The state Department of Environmental Conservation announced its plan to boost the population of the endangered northern cricket frog. That plan is now available for public review and comment, DEC Commissioner Joe Martens announced Wednesday.
An overall goal of the recovery plan is to eventually remove the species from New York's endangered species list.
The northern cricket frog is one of the state's two endangered amphibians and is limited to a small number of breeding populations in southeastern New York.
"The northern cricket frog is a historic resident of New York State and represents an important amphibian component of wetland ecosystems," stated Martens. "Conservation of the northern cricket frog and its habitat is important to preserving New York's biodiversity and unique character. The plan aims to improve the frog's geographic diversity and ultimately increase its population."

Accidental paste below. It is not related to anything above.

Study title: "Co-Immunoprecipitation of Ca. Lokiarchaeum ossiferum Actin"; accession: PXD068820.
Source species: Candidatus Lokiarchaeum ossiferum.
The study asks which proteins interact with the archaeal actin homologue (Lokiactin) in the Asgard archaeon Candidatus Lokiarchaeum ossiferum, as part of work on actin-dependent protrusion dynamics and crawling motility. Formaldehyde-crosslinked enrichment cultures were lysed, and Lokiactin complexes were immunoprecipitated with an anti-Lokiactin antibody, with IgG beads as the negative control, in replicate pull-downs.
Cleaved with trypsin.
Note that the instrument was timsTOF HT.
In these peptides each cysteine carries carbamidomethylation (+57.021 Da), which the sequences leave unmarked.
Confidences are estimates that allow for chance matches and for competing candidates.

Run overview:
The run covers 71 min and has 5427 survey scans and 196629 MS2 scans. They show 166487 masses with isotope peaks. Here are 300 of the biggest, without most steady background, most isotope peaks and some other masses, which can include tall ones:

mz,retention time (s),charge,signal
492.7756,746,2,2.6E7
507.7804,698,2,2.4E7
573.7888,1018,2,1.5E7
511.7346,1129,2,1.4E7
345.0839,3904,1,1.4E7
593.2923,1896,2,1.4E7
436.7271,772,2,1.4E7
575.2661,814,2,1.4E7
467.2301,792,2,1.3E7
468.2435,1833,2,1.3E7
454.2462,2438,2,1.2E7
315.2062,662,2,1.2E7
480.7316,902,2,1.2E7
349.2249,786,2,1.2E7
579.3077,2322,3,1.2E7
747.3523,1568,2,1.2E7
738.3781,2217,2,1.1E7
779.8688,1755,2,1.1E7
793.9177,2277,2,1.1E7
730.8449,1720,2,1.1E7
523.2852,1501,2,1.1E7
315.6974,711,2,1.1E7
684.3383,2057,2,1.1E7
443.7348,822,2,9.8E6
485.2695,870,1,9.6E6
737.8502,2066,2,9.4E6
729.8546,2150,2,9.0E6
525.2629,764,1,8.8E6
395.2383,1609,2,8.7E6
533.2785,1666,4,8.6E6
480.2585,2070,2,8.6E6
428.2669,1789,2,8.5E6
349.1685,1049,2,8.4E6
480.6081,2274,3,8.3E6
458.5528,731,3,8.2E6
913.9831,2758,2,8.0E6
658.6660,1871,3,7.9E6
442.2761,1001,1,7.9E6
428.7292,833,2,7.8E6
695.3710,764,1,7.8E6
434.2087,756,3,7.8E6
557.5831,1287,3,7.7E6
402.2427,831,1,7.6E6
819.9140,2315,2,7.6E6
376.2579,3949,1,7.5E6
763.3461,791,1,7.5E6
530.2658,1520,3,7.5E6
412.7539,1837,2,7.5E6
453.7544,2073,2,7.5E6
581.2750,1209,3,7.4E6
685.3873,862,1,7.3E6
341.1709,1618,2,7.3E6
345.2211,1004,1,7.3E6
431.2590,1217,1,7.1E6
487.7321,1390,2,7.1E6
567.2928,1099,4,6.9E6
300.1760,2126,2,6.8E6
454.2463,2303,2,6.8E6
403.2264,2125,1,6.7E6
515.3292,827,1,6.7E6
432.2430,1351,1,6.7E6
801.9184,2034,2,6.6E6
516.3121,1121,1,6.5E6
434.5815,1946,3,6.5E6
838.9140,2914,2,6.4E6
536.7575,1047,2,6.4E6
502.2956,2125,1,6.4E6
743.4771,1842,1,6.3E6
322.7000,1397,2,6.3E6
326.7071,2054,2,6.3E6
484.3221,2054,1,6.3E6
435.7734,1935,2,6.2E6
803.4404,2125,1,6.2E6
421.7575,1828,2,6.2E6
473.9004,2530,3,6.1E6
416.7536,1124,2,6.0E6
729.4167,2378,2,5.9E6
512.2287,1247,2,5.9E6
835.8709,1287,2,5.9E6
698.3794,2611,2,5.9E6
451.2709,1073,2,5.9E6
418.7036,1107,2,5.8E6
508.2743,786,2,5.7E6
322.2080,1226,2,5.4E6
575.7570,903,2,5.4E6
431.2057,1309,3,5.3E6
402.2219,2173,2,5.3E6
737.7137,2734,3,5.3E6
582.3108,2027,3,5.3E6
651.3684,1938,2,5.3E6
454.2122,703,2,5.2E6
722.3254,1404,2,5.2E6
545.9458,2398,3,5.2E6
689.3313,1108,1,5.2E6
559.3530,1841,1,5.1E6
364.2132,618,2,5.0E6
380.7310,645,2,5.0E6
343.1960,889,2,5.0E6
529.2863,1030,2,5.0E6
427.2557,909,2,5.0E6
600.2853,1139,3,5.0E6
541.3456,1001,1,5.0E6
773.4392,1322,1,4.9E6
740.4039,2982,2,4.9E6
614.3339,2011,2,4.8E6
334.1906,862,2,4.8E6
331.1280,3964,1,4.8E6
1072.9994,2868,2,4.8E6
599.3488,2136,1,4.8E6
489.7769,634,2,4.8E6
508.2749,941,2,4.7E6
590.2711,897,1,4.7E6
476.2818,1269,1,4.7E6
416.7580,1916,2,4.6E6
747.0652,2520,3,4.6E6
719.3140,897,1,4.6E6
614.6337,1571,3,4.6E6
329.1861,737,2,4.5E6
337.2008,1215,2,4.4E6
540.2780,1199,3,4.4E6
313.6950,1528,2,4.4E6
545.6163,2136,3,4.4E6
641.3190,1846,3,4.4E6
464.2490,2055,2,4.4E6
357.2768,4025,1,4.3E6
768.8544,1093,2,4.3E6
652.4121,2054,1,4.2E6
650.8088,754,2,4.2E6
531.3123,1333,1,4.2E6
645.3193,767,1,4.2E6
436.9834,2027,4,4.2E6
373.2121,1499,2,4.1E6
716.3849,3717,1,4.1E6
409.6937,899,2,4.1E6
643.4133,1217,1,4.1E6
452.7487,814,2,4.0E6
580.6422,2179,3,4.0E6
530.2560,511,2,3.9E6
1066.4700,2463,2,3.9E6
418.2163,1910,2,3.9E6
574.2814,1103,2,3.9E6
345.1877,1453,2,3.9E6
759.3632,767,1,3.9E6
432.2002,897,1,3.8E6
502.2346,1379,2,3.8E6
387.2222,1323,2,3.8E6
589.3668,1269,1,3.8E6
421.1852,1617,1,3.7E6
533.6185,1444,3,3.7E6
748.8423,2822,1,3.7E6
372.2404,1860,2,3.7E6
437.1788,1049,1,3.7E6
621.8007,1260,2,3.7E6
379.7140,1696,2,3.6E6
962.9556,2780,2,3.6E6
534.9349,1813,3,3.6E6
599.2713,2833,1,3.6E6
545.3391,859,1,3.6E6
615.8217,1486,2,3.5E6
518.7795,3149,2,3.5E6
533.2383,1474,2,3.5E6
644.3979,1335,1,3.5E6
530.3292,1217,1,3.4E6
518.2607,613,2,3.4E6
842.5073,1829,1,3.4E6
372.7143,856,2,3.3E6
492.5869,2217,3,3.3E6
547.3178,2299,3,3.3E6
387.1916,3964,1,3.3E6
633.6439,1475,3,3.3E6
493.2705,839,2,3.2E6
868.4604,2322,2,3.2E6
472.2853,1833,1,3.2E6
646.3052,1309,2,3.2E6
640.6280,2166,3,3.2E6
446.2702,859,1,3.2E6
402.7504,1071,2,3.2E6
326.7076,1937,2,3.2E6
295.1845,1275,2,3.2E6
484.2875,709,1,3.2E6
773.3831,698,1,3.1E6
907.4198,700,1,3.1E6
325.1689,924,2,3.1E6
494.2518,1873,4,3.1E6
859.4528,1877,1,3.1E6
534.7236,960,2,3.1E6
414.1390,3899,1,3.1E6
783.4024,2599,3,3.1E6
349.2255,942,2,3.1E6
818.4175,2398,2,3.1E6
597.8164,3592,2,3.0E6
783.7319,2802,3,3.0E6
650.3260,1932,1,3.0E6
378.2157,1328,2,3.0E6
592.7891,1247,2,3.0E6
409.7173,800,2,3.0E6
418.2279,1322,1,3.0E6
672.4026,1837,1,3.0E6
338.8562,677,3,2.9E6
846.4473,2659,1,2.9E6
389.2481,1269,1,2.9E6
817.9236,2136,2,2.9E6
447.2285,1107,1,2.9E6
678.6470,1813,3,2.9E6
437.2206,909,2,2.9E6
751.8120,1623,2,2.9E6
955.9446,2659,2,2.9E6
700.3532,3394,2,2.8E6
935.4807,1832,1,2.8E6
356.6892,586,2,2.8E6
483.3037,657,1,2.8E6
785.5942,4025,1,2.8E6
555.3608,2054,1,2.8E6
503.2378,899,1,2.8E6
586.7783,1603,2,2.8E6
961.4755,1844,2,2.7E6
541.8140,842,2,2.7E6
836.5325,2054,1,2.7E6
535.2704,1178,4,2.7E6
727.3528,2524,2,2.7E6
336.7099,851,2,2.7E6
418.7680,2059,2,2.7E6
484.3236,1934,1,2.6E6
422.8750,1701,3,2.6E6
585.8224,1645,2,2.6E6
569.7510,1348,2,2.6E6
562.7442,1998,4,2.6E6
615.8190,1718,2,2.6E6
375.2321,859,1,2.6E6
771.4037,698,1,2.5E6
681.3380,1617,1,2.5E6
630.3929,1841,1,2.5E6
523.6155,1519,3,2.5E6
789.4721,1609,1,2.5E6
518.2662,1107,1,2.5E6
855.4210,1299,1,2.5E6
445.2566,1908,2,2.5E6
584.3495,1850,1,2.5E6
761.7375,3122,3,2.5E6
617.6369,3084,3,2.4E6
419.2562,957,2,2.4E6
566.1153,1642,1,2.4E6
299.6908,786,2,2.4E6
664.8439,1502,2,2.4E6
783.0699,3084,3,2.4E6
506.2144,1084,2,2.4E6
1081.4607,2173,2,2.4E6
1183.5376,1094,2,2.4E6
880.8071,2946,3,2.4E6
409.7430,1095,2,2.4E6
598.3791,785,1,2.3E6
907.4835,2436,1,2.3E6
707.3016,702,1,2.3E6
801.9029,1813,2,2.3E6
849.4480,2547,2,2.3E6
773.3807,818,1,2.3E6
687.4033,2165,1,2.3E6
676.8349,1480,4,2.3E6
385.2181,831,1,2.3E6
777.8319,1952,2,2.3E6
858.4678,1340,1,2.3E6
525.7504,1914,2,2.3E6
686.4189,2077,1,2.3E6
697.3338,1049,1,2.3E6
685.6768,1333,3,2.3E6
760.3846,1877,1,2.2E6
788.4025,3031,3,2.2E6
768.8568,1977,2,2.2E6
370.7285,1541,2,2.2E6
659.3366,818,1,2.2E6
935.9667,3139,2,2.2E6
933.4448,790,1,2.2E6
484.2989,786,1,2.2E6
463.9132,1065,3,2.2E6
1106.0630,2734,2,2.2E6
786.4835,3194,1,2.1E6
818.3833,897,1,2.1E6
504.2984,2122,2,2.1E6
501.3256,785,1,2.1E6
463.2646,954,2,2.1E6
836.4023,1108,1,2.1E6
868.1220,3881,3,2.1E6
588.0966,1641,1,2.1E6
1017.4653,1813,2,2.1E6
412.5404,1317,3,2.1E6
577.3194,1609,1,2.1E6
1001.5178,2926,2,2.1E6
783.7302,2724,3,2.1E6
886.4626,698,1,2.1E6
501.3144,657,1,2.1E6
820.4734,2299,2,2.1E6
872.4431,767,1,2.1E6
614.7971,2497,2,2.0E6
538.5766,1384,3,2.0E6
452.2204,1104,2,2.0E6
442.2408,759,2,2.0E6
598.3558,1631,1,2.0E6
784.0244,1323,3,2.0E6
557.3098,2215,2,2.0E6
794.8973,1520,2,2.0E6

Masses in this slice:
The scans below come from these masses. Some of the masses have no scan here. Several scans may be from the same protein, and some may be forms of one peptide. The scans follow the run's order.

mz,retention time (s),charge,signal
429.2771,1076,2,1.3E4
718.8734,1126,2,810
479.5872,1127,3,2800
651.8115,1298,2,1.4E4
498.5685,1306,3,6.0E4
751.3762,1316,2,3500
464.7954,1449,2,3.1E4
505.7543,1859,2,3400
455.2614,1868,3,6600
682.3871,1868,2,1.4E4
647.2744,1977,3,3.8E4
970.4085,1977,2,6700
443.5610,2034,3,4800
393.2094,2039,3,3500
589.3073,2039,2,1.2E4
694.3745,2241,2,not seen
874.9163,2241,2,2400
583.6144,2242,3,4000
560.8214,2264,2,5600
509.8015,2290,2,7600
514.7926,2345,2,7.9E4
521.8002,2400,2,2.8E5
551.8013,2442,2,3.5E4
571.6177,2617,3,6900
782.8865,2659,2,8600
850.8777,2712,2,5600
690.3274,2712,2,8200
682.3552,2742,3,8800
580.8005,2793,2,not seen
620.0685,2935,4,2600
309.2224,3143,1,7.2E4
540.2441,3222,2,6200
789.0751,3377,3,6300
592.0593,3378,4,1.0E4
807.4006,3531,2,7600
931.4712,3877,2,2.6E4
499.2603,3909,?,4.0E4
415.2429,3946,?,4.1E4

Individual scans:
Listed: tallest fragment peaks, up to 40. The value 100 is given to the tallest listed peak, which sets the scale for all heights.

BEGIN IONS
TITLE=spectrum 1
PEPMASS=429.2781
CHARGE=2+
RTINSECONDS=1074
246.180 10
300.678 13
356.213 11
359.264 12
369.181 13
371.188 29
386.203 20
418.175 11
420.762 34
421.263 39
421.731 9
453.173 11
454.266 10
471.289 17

The recovery plan provides a comprehensive review of the northern cricket frog and proposes a strategy for preventing the loss of this species from the state. The plan includes to: protect and manage remaining northern cricket frog populations and habitats; identify suitable and unoccupied habitats and facilitate the colonization of these sites by northern cricket frogs; research critical data gaps in the conservation biology of the northern cricket frog that will assist in an efficient recovery; and develop and support partnerships to facilitate recovery.
For more information on northern cricket frogs, visit http://www.dec.ny.gov/animals/7120.html.
DEC will accept comments on the draft plan until Feb. 21, 2014. Comments or questions should be addressed to Gregg Kenney, NYSDEC, 21 South Putt Corners Road, New Paltz, NY 12561; or call (845) 256-3098 or email R3wildlife@gw.dec.state.ny.us (use "Northern cricket frog" in the subject line).